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Temporal and spatial dynamics of Cryptosporidium parvum infection on dairy farms in the New York City Watershed: a cluster analysis based on crude and Bayesian risk estimates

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Author(s): Szonyi Barbara | Wade Susan | Mohammed Hussni

Journal: International Journal of Health Geographics
ISSN 1476-072X

Volume: 9;
Issue: 1;
Start page: 31;
Date: 2010;
Original page

ABSTRACT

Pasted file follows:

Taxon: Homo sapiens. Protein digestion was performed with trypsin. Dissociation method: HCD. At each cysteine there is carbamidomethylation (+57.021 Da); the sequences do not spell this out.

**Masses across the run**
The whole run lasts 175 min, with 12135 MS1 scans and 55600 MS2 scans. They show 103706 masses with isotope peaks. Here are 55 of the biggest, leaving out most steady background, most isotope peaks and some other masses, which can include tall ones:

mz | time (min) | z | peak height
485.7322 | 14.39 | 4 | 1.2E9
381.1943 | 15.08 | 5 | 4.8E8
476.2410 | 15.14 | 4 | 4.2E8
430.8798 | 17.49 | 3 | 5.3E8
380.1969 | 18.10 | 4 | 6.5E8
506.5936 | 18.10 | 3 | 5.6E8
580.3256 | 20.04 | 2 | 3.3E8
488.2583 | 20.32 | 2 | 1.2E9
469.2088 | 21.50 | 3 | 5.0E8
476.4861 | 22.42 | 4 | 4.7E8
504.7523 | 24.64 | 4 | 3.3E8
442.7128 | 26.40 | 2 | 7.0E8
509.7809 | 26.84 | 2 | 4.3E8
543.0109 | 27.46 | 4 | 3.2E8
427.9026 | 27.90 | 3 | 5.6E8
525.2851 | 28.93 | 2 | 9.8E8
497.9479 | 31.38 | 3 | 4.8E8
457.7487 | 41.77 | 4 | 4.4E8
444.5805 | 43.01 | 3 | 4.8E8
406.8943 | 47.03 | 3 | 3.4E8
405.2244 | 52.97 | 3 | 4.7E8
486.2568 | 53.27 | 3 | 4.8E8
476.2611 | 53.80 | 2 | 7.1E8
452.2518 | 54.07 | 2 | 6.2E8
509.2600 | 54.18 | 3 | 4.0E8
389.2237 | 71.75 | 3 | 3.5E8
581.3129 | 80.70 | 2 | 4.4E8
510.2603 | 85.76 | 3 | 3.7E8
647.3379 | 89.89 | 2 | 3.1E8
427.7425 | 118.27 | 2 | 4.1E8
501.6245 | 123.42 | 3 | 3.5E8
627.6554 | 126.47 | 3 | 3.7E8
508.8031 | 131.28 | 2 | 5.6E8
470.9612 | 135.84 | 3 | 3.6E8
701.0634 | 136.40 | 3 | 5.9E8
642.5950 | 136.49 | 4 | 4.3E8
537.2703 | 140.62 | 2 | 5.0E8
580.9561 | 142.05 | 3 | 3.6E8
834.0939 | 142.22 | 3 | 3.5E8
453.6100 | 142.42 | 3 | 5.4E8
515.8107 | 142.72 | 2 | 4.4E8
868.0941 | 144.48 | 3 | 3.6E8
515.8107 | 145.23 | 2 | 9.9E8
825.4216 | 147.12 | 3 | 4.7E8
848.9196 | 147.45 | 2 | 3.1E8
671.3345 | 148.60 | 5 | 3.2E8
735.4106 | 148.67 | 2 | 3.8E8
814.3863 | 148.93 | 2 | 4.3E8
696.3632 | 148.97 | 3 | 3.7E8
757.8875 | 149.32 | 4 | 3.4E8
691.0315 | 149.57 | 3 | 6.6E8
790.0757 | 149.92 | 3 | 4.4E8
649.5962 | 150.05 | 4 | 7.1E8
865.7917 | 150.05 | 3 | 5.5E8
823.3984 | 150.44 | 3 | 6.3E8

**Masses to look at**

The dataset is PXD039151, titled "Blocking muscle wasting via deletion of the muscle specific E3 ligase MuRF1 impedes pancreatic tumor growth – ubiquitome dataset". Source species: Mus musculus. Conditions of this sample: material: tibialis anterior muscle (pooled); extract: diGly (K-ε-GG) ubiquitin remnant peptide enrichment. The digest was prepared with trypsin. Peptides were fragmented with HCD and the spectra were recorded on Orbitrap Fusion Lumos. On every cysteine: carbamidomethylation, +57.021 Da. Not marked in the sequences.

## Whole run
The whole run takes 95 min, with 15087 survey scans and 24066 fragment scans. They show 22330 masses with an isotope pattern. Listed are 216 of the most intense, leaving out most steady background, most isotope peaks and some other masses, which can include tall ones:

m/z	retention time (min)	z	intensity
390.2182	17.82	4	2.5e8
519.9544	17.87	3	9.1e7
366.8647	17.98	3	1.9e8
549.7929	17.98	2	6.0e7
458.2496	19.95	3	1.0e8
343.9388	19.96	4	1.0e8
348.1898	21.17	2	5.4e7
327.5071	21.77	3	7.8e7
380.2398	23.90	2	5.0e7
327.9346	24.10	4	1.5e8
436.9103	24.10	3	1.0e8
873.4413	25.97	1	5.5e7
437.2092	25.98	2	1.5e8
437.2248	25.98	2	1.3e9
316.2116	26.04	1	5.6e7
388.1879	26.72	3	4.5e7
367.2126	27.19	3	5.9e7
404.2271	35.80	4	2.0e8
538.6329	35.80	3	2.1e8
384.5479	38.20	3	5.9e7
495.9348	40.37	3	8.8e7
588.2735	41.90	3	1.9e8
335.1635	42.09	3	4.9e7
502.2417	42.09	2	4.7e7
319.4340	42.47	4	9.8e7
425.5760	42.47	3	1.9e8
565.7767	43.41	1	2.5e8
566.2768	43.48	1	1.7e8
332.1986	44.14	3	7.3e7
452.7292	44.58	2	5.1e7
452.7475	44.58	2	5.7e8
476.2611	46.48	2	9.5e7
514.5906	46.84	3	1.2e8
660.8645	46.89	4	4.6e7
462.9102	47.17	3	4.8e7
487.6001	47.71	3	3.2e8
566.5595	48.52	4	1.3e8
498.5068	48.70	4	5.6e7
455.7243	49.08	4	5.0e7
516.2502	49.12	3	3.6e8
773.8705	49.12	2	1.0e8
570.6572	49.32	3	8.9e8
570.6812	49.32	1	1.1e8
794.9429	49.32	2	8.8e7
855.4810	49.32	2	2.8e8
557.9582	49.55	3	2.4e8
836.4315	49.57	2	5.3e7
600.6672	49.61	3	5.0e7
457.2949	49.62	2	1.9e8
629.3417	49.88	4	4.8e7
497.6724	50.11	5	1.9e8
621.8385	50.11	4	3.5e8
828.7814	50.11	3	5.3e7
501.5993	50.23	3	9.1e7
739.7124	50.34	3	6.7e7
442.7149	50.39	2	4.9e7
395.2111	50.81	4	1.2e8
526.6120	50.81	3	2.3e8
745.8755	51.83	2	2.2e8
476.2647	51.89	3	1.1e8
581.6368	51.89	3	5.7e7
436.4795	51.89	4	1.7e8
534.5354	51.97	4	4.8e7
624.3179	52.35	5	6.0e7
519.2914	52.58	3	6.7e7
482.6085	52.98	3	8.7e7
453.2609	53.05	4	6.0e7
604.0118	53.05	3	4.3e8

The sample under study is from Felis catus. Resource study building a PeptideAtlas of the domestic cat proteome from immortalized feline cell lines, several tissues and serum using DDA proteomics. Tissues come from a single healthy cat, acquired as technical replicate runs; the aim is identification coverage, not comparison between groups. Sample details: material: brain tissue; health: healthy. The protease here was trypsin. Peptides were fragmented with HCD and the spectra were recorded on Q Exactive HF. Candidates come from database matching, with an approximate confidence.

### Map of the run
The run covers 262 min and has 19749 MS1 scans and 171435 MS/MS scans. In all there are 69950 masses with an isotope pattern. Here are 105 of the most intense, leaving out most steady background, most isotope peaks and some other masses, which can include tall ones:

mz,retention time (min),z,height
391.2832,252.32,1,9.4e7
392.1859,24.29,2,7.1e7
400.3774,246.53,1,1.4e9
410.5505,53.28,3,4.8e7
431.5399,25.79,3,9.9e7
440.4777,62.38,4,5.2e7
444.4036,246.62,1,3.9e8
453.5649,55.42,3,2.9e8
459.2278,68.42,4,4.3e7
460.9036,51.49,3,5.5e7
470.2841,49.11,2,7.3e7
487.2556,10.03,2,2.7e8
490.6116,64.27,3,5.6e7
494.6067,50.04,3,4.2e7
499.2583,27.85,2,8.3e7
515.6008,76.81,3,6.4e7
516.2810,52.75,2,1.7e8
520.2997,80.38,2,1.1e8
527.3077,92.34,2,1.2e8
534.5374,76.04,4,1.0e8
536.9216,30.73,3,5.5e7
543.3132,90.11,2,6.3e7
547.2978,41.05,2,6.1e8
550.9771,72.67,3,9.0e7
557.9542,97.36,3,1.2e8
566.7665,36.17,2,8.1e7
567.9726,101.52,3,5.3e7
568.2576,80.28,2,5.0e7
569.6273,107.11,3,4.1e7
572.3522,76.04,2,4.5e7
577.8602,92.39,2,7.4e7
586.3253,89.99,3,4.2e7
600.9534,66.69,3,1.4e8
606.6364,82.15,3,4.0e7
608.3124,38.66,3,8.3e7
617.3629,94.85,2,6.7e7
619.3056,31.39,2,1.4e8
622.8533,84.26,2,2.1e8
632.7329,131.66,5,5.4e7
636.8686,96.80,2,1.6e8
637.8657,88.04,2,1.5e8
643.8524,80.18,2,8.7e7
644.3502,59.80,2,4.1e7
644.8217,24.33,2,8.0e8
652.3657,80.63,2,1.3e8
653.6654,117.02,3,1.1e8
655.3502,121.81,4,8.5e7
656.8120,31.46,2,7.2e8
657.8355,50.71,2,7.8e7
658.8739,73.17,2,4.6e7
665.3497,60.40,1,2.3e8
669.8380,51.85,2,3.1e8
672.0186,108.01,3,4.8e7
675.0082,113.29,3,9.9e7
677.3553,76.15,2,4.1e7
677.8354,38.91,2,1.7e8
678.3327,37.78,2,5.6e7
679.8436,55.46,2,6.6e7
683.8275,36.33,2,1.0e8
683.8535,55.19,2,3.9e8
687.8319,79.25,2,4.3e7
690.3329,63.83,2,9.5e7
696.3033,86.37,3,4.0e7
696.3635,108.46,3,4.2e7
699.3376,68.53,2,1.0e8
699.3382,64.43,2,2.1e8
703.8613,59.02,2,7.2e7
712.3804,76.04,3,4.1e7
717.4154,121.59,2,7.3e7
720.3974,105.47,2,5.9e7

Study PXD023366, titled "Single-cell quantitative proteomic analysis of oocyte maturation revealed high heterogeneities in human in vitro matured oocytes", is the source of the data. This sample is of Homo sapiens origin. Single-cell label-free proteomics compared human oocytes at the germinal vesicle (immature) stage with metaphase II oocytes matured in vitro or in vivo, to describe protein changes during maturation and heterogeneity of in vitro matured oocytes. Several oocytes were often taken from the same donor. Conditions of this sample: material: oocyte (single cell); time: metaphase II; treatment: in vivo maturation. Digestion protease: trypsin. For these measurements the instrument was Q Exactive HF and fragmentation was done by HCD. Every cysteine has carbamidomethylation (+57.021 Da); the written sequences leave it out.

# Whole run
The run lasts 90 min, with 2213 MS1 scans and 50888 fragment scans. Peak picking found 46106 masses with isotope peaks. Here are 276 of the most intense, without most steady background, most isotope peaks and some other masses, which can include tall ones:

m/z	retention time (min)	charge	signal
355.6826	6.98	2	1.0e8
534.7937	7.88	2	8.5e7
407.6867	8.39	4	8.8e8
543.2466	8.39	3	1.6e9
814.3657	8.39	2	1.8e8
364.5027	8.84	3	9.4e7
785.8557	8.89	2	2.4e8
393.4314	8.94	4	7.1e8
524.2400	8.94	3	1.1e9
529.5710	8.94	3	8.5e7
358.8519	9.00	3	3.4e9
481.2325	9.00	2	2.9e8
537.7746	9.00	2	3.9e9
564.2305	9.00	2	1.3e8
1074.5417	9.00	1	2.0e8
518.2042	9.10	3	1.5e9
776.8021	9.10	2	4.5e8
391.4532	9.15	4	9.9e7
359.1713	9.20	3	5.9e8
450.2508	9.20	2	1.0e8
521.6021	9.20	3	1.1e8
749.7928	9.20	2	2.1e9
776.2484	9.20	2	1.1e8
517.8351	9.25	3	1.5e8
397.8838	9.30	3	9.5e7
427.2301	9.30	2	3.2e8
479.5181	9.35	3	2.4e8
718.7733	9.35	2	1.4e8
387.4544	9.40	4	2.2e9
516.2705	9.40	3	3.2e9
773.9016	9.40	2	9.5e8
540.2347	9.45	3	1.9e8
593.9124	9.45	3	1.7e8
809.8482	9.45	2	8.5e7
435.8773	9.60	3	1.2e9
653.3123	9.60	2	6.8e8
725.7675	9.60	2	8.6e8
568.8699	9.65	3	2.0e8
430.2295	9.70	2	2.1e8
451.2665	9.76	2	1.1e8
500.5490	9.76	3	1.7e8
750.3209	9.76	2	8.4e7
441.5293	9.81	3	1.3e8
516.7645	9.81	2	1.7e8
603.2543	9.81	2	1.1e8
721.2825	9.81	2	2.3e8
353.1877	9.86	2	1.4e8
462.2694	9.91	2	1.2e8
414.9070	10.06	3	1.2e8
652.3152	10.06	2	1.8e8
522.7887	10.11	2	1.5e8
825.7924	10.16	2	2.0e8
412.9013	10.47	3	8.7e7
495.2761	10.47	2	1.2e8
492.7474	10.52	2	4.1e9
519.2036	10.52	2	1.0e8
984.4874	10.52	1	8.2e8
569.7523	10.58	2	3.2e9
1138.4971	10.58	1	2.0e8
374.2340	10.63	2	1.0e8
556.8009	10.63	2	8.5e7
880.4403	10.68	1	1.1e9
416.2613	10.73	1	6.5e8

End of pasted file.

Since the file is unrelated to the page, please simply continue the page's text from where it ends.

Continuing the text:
Abstract Background Cryptosporidium parvum is one of the most important biological contaminants in drinking water that produces life threatening infection in people with compromised immune systems. Dairy calves are thought to be the primary source of C. parvum contamination in watersheds. Understanding the spatial and temporal variation in the risk of C. parvum infection in dairy cattle is essential for designing cost-effective watershed management strategies to protect drinking water sources. Crude and Bayesian seasonal risk estimates for Cryptosporidium in dairy calves were used to investigate the spatio-temporal dynamics of C. parvum infection on dairy farms in the New York City watershed. Results Both global (Global Moran's I) and specific (SaTScan) cluster analysis methods revealed a significant (p < 0.05) elliptical spatial cluster in the winter with a relative risk of 5.8, but not in other seasons. There was a two-fold increase in the risk of C. parvum infection in all herds in the summer (p = 0.002), compared to the rest of the year. Bayesian estimates did not show significant spatial autocorrelation in any season. Conclusions Although we were not able to identify seasonal clusters using Bayesian approach, crude estimates highlighted both temporal and spatial clusters of C. parvum infection in dairy herds in a major watershed. We recommend that further studies focus on the factors that may lead to the presence of C. parvum clusters within the watershed, so that monitoring and prevention practices such as stream monitoring, riparian buffers, fencing and manure management can be prioritized and improved, to protect drinking water supplies and public health.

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